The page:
Relationships and dialogics

Martin Buber (1923, 1967) outlines three decisive basis relationships I to I, I to Thou, and I to It. Buber makes no clear distinction between Thou and It (Philosophy calls both “substance”) because the difference will always depend on I’s willingness/unwillingness  or desire/non-desire either to distance himself or to form a relationship with Thou (a person) or It (something).

There will of course always be a limit to the desire to transgress but the basic tenet is that I meets Thou in It, where these are other than I. Buber (1964) describes how the I is constructed in the simple and original culture of the infant on the basis of the child’s dependency on its mother. This occurs through the construction of “I’s relationship to Thou”. There is order in the world which exists before the individual’s order in the world full of things, instruments and objects, “all kinds of Its” - dependent on the family history (phylogenesis) and the individual’s history (ontogenesis). Origins and pre-existence have a fundamental effect on the child’s play and existence.

In the relationship between I and Thou (for example when two children play together), we say there is a relationship between two subjects. They are in principle equals. The one must not view the other as an object which by means of open or concealed power can be made an object for manipulation or subdued in order to achieve a goal. Both children at play must try to understand each other’s separateness through their play, through being in each other’s company, through conversation and through mutual influence.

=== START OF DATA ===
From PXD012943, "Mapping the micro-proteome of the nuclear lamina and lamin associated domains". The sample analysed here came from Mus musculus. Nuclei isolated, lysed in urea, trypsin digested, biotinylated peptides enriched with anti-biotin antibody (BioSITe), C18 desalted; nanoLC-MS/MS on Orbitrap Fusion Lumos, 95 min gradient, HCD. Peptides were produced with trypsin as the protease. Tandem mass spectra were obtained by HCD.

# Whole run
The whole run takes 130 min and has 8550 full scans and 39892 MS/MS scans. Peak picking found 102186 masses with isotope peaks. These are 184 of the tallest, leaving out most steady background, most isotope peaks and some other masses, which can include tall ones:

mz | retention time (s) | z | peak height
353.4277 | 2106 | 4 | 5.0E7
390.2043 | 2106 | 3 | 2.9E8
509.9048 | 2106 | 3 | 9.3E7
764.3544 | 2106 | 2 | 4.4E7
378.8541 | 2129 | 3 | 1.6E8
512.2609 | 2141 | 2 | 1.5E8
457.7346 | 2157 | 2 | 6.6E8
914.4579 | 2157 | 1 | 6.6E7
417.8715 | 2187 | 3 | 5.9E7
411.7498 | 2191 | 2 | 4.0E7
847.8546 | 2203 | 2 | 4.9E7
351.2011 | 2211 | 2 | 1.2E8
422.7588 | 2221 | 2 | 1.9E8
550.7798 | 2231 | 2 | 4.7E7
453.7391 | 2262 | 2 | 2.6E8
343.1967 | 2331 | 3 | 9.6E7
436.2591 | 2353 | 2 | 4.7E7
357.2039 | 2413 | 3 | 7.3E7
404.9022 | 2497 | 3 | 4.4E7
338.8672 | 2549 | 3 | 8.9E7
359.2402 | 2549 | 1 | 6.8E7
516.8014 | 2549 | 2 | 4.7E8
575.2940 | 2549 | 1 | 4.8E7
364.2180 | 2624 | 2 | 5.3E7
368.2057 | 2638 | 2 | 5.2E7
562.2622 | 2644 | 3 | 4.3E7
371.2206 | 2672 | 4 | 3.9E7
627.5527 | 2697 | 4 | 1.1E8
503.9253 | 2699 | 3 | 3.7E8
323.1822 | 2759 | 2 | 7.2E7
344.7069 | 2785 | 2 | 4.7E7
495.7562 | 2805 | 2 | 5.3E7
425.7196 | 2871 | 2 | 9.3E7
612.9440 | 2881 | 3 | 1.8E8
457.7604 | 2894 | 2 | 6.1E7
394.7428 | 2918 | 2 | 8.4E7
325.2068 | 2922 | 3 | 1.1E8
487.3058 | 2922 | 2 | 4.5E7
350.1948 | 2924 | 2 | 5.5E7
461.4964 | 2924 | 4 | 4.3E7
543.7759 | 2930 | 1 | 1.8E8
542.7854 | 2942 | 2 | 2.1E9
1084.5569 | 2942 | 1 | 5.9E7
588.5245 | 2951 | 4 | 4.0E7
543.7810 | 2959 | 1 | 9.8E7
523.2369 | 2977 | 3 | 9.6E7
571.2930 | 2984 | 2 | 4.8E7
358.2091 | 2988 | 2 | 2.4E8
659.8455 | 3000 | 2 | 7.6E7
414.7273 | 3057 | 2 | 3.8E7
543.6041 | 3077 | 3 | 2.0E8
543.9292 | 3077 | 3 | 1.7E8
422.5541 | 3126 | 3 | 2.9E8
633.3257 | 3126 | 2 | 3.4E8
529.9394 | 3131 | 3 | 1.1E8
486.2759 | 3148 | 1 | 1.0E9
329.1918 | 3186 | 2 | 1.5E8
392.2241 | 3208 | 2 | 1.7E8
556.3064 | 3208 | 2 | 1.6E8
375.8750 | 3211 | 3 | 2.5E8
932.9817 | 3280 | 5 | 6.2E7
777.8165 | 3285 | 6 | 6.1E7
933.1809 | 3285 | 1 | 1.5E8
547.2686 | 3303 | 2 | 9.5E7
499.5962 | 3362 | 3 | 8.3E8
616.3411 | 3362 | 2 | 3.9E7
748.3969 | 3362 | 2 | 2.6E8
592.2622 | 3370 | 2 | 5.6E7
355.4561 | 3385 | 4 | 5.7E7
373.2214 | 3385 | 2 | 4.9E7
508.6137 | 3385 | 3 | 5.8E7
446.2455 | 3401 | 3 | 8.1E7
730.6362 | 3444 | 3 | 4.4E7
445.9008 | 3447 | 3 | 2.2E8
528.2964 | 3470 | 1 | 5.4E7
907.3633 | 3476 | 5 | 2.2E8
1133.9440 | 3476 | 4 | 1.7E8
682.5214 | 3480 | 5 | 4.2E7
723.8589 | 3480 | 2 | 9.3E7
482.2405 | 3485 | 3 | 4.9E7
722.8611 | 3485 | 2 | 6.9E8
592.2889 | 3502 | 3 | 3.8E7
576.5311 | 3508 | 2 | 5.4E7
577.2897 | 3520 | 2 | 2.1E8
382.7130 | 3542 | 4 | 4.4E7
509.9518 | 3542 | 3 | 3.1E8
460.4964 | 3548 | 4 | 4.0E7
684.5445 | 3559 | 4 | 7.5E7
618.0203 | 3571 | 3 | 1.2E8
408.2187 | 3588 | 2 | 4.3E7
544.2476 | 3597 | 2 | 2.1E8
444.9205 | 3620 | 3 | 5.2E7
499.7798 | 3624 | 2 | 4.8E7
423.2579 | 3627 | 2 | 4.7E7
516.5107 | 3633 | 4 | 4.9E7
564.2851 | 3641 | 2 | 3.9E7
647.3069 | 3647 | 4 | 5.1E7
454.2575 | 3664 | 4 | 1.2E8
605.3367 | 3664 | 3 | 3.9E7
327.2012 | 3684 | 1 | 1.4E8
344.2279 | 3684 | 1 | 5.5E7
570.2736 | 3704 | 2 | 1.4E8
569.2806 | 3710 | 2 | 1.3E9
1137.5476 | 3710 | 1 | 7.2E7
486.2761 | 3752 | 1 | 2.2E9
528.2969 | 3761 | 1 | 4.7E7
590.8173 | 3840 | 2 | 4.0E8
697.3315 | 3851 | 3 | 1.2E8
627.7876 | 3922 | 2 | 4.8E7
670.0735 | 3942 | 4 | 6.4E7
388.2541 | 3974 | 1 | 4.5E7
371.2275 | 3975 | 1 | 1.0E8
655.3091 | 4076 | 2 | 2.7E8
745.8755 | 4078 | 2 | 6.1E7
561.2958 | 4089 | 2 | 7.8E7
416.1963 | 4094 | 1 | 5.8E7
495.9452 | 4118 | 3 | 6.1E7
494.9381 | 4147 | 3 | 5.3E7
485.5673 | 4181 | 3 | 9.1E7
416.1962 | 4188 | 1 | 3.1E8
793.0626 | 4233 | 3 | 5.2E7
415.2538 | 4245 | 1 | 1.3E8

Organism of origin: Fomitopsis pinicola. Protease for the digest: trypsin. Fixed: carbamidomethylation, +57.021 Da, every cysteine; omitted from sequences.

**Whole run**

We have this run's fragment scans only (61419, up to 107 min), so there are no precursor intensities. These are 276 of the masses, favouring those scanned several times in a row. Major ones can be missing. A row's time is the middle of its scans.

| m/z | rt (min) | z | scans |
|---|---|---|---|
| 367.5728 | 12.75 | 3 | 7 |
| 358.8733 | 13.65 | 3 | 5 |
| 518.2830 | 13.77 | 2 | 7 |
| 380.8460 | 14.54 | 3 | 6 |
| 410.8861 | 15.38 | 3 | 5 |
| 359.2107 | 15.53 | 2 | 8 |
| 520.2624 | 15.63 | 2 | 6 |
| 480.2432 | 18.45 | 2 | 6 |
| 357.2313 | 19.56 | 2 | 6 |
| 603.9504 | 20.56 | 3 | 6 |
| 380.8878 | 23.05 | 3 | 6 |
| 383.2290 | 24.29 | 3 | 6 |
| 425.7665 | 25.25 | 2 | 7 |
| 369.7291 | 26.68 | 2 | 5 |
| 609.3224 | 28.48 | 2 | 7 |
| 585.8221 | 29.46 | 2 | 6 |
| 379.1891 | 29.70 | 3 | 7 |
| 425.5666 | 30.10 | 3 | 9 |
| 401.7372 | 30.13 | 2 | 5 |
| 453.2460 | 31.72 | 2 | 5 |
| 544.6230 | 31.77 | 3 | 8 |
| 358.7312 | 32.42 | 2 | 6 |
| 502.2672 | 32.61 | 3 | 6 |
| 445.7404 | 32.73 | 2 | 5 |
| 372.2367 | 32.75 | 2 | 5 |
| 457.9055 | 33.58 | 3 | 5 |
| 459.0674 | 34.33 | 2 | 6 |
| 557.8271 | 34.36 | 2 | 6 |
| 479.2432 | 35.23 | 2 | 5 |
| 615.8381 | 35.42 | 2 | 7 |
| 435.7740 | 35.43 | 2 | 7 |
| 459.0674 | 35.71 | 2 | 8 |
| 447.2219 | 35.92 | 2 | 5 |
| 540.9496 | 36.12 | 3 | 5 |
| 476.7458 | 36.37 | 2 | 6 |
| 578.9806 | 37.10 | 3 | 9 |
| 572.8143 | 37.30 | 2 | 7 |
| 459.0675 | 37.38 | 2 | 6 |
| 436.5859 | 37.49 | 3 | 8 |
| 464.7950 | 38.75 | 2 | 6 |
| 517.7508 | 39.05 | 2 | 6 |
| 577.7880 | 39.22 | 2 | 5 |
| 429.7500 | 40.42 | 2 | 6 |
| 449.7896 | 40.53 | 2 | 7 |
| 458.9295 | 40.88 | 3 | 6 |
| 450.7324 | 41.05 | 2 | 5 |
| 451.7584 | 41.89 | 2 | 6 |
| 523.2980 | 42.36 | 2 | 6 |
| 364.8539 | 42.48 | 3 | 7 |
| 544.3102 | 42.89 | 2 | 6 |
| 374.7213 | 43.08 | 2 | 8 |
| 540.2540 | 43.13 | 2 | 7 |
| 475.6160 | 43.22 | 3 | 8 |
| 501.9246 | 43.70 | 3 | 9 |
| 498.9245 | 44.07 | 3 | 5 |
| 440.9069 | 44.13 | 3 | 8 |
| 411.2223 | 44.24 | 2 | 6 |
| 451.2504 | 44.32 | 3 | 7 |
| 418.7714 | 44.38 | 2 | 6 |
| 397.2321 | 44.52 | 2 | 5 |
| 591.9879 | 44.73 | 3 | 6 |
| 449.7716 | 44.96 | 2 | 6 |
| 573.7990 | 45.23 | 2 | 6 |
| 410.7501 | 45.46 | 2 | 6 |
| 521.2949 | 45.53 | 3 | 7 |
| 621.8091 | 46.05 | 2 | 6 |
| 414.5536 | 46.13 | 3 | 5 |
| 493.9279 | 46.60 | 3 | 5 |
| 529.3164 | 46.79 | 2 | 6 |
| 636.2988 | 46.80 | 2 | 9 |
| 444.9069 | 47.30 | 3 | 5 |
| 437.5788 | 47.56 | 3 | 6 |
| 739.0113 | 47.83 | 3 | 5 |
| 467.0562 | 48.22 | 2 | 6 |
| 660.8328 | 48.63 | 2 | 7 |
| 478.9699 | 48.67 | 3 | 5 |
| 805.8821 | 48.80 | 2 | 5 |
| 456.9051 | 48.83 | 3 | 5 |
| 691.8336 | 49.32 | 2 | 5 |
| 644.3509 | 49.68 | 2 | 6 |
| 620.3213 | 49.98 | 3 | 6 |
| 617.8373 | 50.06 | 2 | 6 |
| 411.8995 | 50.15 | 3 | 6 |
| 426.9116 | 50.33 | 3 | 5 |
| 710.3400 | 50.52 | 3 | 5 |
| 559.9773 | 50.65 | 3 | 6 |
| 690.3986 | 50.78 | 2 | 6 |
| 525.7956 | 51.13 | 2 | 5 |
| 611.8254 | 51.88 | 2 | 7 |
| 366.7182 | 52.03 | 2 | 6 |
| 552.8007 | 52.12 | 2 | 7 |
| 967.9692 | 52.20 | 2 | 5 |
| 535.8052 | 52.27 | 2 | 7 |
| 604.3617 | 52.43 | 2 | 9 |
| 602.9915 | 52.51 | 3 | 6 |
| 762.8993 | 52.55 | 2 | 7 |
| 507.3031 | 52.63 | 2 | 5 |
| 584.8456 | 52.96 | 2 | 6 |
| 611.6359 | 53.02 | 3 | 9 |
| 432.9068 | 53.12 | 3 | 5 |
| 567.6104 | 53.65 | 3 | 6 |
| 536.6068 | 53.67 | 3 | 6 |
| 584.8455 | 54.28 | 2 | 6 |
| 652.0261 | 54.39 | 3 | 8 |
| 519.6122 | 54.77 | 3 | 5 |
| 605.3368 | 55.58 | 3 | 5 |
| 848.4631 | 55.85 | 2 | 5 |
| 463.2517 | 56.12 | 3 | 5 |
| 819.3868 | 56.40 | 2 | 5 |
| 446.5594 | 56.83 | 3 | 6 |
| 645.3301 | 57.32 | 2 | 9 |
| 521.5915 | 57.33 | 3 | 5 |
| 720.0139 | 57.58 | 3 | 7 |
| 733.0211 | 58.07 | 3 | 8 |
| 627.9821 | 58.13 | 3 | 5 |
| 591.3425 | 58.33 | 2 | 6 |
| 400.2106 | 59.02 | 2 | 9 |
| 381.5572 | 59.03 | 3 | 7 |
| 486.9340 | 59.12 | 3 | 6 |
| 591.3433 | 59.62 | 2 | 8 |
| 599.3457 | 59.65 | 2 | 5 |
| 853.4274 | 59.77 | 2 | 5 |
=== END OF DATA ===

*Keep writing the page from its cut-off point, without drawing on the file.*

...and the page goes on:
In the I to It relationship, the I (for example, a child at play) confronts an object, a thing or a toy and the I’s recognition of the object is one he adopts on the basis of his own abilities and pre-dispositions. A sensible treatment or manipulation of the object/toy will be achieved only if the child in question is equipped to define the object/thing/toy‘s reactions or uses.

Thus, the I to Thou relationship involves two equal parties who are attracted by each other’s separateness -  whilst the I to It relationship is conditional on the I achieving mastery, a position of power (hegemony), over the other person or the other thing, e.g. a toy.

It is therefore important that we distinguish between the relationship between people (I to Thou) and the relationship to things (I to It).



To encounter




I/me                                                                                                 Thou/it




dialogue/conversation                   mastery

action/play                                        effect

conversation/dialogue                      power



I/me                                                                                                Thou/it



control, power